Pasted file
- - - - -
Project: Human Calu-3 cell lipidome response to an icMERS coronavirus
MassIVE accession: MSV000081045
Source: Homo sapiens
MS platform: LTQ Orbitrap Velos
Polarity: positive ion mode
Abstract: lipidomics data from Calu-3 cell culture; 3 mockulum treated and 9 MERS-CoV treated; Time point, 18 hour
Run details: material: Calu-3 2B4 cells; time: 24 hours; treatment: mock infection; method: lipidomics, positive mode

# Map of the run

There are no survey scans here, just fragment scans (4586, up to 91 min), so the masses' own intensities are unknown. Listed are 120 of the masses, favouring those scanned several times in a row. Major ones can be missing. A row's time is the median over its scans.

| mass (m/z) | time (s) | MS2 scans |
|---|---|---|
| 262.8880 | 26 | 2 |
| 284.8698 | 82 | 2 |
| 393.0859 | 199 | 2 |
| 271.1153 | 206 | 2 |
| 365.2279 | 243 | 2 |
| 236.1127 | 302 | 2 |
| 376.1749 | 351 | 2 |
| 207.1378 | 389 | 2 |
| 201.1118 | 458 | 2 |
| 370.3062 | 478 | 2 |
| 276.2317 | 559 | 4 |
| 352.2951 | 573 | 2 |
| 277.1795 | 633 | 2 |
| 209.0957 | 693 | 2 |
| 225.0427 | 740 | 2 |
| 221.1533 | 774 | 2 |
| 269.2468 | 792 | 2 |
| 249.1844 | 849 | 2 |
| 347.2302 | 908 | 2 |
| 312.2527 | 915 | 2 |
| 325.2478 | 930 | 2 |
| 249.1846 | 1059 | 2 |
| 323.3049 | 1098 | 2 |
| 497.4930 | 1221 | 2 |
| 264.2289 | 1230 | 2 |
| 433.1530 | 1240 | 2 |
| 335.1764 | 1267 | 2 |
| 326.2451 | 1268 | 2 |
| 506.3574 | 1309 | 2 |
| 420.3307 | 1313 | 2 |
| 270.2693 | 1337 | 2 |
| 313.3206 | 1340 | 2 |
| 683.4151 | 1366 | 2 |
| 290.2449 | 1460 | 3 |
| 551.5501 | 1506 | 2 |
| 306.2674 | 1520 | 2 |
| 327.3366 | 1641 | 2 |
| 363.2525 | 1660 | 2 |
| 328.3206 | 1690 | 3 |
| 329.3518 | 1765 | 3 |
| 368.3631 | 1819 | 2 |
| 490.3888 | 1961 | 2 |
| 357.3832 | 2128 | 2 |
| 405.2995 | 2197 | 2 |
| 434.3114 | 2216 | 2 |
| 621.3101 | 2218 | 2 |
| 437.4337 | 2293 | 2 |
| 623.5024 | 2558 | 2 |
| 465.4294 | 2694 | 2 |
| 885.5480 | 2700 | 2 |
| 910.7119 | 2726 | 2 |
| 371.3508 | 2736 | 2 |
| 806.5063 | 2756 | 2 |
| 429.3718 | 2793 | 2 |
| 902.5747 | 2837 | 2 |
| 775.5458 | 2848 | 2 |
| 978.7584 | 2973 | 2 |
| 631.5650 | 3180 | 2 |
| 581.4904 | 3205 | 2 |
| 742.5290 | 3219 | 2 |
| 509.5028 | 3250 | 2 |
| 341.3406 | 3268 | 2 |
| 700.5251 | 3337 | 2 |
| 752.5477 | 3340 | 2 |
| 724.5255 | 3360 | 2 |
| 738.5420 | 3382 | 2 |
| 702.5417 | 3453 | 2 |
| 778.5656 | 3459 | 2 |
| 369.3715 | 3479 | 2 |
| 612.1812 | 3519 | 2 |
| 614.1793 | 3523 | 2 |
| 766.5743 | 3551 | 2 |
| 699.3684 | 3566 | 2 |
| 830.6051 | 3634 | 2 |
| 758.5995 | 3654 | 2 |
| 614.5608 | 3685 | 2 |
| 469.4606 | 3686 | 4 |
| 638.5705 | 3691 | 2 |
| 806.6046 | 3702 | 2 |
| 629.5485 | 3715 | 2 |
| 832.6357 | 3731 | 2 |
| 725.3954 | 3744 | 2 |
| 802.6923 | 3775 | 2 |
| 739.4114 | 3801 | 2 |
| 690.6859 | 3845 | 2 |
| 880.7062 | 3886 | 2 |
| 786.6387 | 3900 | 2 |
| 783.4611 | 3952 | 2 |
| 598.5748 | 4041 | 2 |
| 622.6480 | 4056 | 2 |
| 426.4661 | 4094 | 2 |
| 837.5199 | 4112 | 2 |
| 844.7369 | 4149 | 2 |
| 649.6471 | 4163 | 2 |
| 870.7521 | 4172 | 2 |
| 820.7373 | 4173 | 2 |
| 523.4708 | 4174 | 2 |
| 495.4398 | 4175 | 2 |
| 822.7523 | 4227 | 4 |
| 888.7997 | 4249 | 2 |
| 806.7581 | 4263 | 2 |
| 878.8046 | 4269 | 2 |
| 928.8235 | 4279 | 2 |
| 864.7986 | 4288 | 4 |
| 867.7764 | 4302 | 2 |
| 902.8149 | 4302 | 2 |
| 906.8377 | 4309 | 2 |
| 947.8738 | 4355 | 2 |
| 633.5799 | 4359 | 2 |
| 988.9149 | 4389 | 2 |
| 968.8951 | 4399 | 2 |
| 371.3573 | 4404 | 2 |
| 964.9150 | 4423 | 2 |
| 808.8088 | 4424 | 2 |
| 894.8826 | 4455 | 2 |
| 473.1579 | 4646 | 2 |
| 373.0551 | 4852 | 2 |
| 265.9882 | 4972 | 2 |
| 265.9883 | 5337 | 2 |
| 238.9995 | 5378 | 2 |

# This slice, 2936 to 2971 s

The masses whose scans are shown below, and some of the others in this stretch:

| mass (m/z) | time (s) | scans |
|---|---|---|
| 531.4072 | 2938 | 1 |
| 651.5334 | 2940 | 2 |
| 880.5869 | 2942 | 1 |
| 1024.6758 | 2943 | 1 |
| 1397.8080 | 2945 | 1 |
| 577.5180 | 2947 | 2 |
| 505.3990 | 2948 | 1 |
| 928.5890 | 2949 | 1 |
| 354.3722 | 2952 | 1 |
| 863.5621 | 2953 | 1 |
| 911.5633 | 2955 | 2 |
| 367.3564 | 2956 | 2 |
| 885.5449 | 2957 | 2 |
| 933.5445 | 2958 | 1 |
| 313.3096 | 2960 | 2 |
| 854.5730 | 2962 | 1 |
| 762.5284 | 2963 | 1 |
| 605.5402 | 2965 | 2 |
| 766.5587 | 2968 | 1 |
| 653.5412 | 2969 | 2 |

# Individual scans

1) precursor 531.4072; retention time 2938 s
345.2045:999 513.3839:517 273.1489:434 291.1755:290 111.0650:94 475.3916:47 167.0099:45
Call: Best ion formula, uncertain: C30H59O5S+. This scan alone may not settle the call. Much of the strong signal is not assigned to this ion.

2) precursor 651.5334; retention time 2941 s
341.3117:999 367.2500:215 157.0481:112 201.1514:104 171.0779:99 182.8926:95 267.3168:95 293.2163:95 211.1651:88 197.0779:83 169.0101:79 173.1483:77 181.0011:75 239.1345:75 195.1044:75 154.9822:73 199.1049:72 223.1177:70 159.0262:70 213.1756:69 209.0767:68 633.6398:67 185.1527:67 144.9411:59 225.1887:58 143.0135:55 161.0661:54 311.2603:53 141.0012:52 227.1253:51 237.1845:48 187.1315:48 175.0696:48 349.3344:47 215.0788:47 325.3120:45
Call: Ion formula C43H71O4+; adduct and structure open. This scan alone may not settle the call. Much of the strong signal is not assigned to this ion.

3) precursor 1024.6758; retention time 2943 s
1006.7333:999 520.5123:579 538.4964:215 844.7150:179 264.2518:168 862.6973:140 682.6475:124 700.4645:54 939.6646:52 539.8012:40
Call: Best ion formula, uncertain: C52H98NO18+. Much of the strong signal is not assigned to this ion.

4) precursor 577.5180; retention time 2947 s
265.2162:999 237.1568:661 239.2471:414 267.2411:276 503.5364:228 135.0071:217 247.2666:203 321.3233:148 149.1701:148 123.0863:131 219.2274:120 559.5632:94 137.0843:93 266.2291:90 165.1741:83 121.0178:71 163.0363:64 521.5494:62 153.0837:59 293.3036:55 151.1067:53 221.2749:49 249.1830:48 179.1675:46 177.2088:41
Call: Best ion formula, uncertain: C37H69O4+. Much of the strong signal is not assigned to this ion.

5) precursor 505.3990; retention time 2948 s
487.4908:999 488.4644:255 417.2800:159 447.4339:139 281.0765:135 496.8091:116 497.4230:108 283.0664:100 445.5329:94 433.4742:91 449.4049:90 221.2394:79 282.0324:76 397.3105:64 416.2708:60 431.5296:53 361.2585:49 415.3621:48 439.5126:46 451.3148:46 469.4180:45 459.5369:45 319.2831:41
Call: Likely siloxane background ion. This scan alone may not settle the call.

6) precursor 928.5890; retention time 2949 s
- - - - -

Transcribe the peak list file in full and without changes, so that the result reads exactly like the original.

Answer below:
Project: Human Calu-3 cell lipidome response to an icMERS coronavirus
MassIVE accession: MSV000081045
Source: Homo sapiens
MS platform: LTQ Orbitrap Velos
Polarity: positive ion mode
Abstract: lipidomics data from Calu-3 cell culture; 3 mockulum treated and 9 MERS-CoV treated; Time point, 18 hour
Run details: material: Calu-3 2B4 cells; time: 24 hours; treatment: mock infection; method: lipidomics, positive mode

# Map of the run

There are no survey scans here, just fragment scans (4586, up to 91 min), so the masses' own intensities are unknown. Listed are 120 of the masses, favouring those scanned several times in a row. Major ones can be missing. A row's time is the median over its scans.

| mass (m/z) | time (s) | MS2 scans |
|---|---|---|
| 262.8880 | 26 | 2 |
| 284.8698 | 82 | 2 |
| 393.0859 | 199 | 2 |
| 271.1153 | 206 | 2 |
| 365.2279 | 243 | 2 |
| 236.1127 | 302 | 2 |
| 376.1749 | 351 | 2 |
| 207.1378 | 389 | 2 |
| 201.1118 | 458 | 2 |
| 370.3062 | 478 | 2 |
| 276.2317 | 559 | 4 |
| 352.2951 | 573 | 2 |
| 277.1795 | 633 | 2 |
| 209.0957 | 693 | 2 |
| 225.0427 | 740 | 2 |
| 221.1533 | 774 | 2 |
| 269.2468 | 792 | 2 |
| 249.1844 | 849 | 2 |
| 347.2302 | 908 | 2 |
| 312.2527 | 915 | 2 |
| 325.2478 | 930 | 2 |
| 249.1846 | 1059 | 2 |
| 323.3049 | 1098 | 2 |
| 497.4930 | 1221 | 2 |
| 264.2289 | 1230 | 2 |
| 433.1530 | 1240 | 2 |
| 335.1764 | 1267 | 2 |
| 326.2451 | 1268 | 2 |
| 506.3574 | 1309 | 2 |
| 420.3307 | 1313 | 2 |
| 270.2693 | 1337 | 2 |
| 313.3206 | 1340 | 2 |
| 683.4151 | 1366 | 2 |
| 290.2449 | 1460 | 3 |
| 551.5501 | 1506 | 2 |
| 306.2674 | 1520 | 2 |
| 327.3366 | 1641 | 2 |
| 363.2525 | 1660 | 2 |
| 328.3206 | 1690 | 3 |
| 329.3518 | 1765 | 3 |
| 368.3631 | 1819 | 2 |
| 490.3888 | 1961 | 2 |
| 357.3832 | 2128 | 2 |
| 405.2995 | 2197 | 2 |
| 434.3114 | 2216 | 2 |
| 621.3101 | 2218 | 2 |
| 437.4337 | 2293 | 2 |
| 623.5024 | 2558 | 2 |
| 465.4294 | 2694 | 2 |
| 885.5480 | 2700 | 2 |
| 910.7119 | 2726 | 2 |
| 371.3508 | 2736 | 2 |
| 806.5063 | 2756 | 2 |
| 429.3718 | 2793 | 2 |
| 902.5747 | 2837 | 2 |
| 775.5458 | 2848 | 2 |
| 978.7584 | 2973 | 2 |
| 631.5650 | 3180 | 2 |
| 581.4904 | 3205 | 2 |
| 742.5290 | 3219 | 2 |
| 509.5028 | 3250 | 2 |
| 341.3406 | 3268 | 2 |
| 700.5251 | 3337 | 2 |
| 752.5477 | 3340 | 2 |
| 724.5255 | 3360 | 2 |
| 738.5420 | 3382 | 2 |
| 702.5417 | 3453 | 2 |
| 778.5656 | 3459 | 2 |
| 369.3715 | 3479 | 2 |
| 612.1812 | 3519 | 2 |
| 614.1793 | 3523 | 2 |
| 766.5743 | 3551 | 2 |
| 699.3684 | 3566 | 2 |
| 830.6051 | 3634 | 2 |
| 758.5995 | 3654 | 2 |
| 614.5608 | 3685 | 2 |
| 469.4606 | 3686 | 4 |
| 638.5705 | 3691 | 2 |
| 806.6046 | 3702 | 2 |
| 629.5485 | 3715 | 2 |
| 832.6357 | 3731 | 2 |
| 725.3954 | 3744 | 2 |
| 802.6923 | 3775 | 2 |
| 739.4114 | 3801 | 2 |
| 690.6859 | 3845 | 2 |
| 880.7062 | 3886 | 2 |
| 786.6387 | 3900 | 2 |
| 783.4611 | 3952 | 2 |
| 598.5748 | 4041 | 2 |
| 622.6480 | 4056 | 2 |
| 426.4661 | 4094 | 2 |
| 837.5199 | 4112 | 2 |
| 844.7369 | 4149 | 2 |
| 649.6471 | 4163 | 2 |
| 870.7521 | 4172 | 2 |
| 820.7373 | 4173 | 2 |
| 523.4708 | 4174 | 2 |
| 495.4398 | 4175 | 2 |
| 822.7523 | 4227 | 4 |
| 888.7997 | 4249 | 2 |
| 806.7581 | 4263 | 2 |
| 878.8046 | 4269 | 2 |
| 928.8235 | 4279 | 2 |
| 864.7986 | 4288 | 4 |
| 867.7764 | 4302 | 2 |
| 902.8149 | 4302 | 2 |
| 906.8377 | 4309 | 2 |
| 947.8738 | 4355 | 2 |
| 633.5799 | 4359 | 2 |
| 988.9149 | 4389 | 2 |
| 968.8951 | 4399 | 2 |
| 371.3573 | 4404 | 2 |
| 964.9150 | 4423 | 2 |
| 808.8088 | 4424 | 2 |
| 894.8826 | 4455 | 2 |
| 473.1579 | 4646 | 2 |
| 373.0551 | 4852 | 2 |
| 265.9882 | 4972 | 2 |
| 265.9883 | 5337 | 2 |
| 238.9995 | 5378 | 2 |

# This slice, 2936 to 2971 s

The masses whose scans are shown below, and some of the others in this stretch:

| mass (m/z) | time (s) | scans |
|---|---|---|
| 531.4072 | 2938 | 1 |
| 651.5334 | 2940 | 2 |
| 880.5869 | 2942 | 1 |
| 1024.6758 | 2943 | 1 |
| 1397.8080 | 2945 | 1 |
| 577.5180 | 2947 | 2 |
| 505.3990 | 2948 | 1 |
| 928.5890 | 2949 | 1 |
| 354.3722 | 2952 | 1 |
| 863.5621 | 2953 | 1 |
| 911.5633 | 2955 | 2 |
| 367.3564 | 2956 | 2 |
| 885.5449 | 2957 | 2 |
| 933.5445 | 2958 | 1 |
| 313.3096 | 2960 | 2 |
| 854.5730 | 2962 | 1 |
| 762.5284 | 2963 | 1 |
| 605.5402 | 2965 | 2 |
| 766.5587 | 2968 | 1 |
| 653.5412 | 2969 | 2 |

# Individual scans

1) precursor 531.4072; retention time 2938 s
345.2045:999 513.3839:517 273.1489:434 291.1755:290 111.0650:94 475.3916:47 167.0099:45
Call: Best ion formula, uncertain: C30H59O5S+. This scan alone may not settle the call. Much of the strong signal is not assigned to this ion.

2) precursor 651.5334; retention time 2941 s
341.3117:999 367.2500:215 157.0481:112 201.1514:104 171.0779:99 182.8926:95 267.3168:95 293.2163:95 211.1651:88 197.0779:83 169.0101:79 173.1483:77 181.0011:75 239.1345:75 195.1044:75 154.9822:73 199.1049:72 223.1177:70 159.0262:70 213.1756:69 209.0767:68 633.6398:67 185.1527:67 144.9411:59 225.1887:58 143.0135:55 161.0661:54 311.2603:53 141.0012:52 227.1253:51 237.1845:48 187.1315:48 175.0696:48 349.3344:47 215.0788:47 325.3120:45
Call: Ion formula C43H71O4+; adduct and structure open. This scan alone may not settle the call. Much of the strong signal is not assigned to this ion.

3) precursor 1024.6758; retention time 2943 s
1006.7333:999 520.5123:579 538.4964:215 844.7150:179 264.2518:168 862.6973:140 682.6475:124 700.4645:54 939.6646:52 539.8012:40
Call: Best ion formula, uncertain: C52H98NO18+. Much of the strong signal is not assigned to this ion.

4) precursor 577.5180; retention time 2947 s
265.2162:999 237.1568:661 239.2471:414 267.2411:276 503.5364:228 135.0071:217 247.2666:203 321.3233:148 149.1701:148 123.0863:131 219.2274:120 559.5632:94 137.0843:93 266.2291:90 165.1741:83 121.0178:71 163.0363:64 521.5494:62 153.0837:59 293.3036:55 151.1067:53 221.2749:49 249.1830:48 179.1675:46 177.2088:41
Call: Best ion formula, uncertain: C37H69O4+. Much of the strong signal is not assigned to this ion.

5) precursor 505.3990; retention time 2948 s
487.4908:999 488.4644:255 417.2800:159 447.4339:139 281.0765:135 496.8091:116 497.4230:108 283.0664:100 445.5329:94 433.4742:91 449.4049:90 221.2394:79 282.0324:76 397.3105:64 416.2708:60 431.5296:53 361.2585:49 415.3621:48 439.5126:46 451.3148:46 469.4180:45 459.5369:45 319.2831:41
Call: Likely siloxane background ion. This scan alone may not settle the call.

6) precursor 928.5890; retention time 2949 s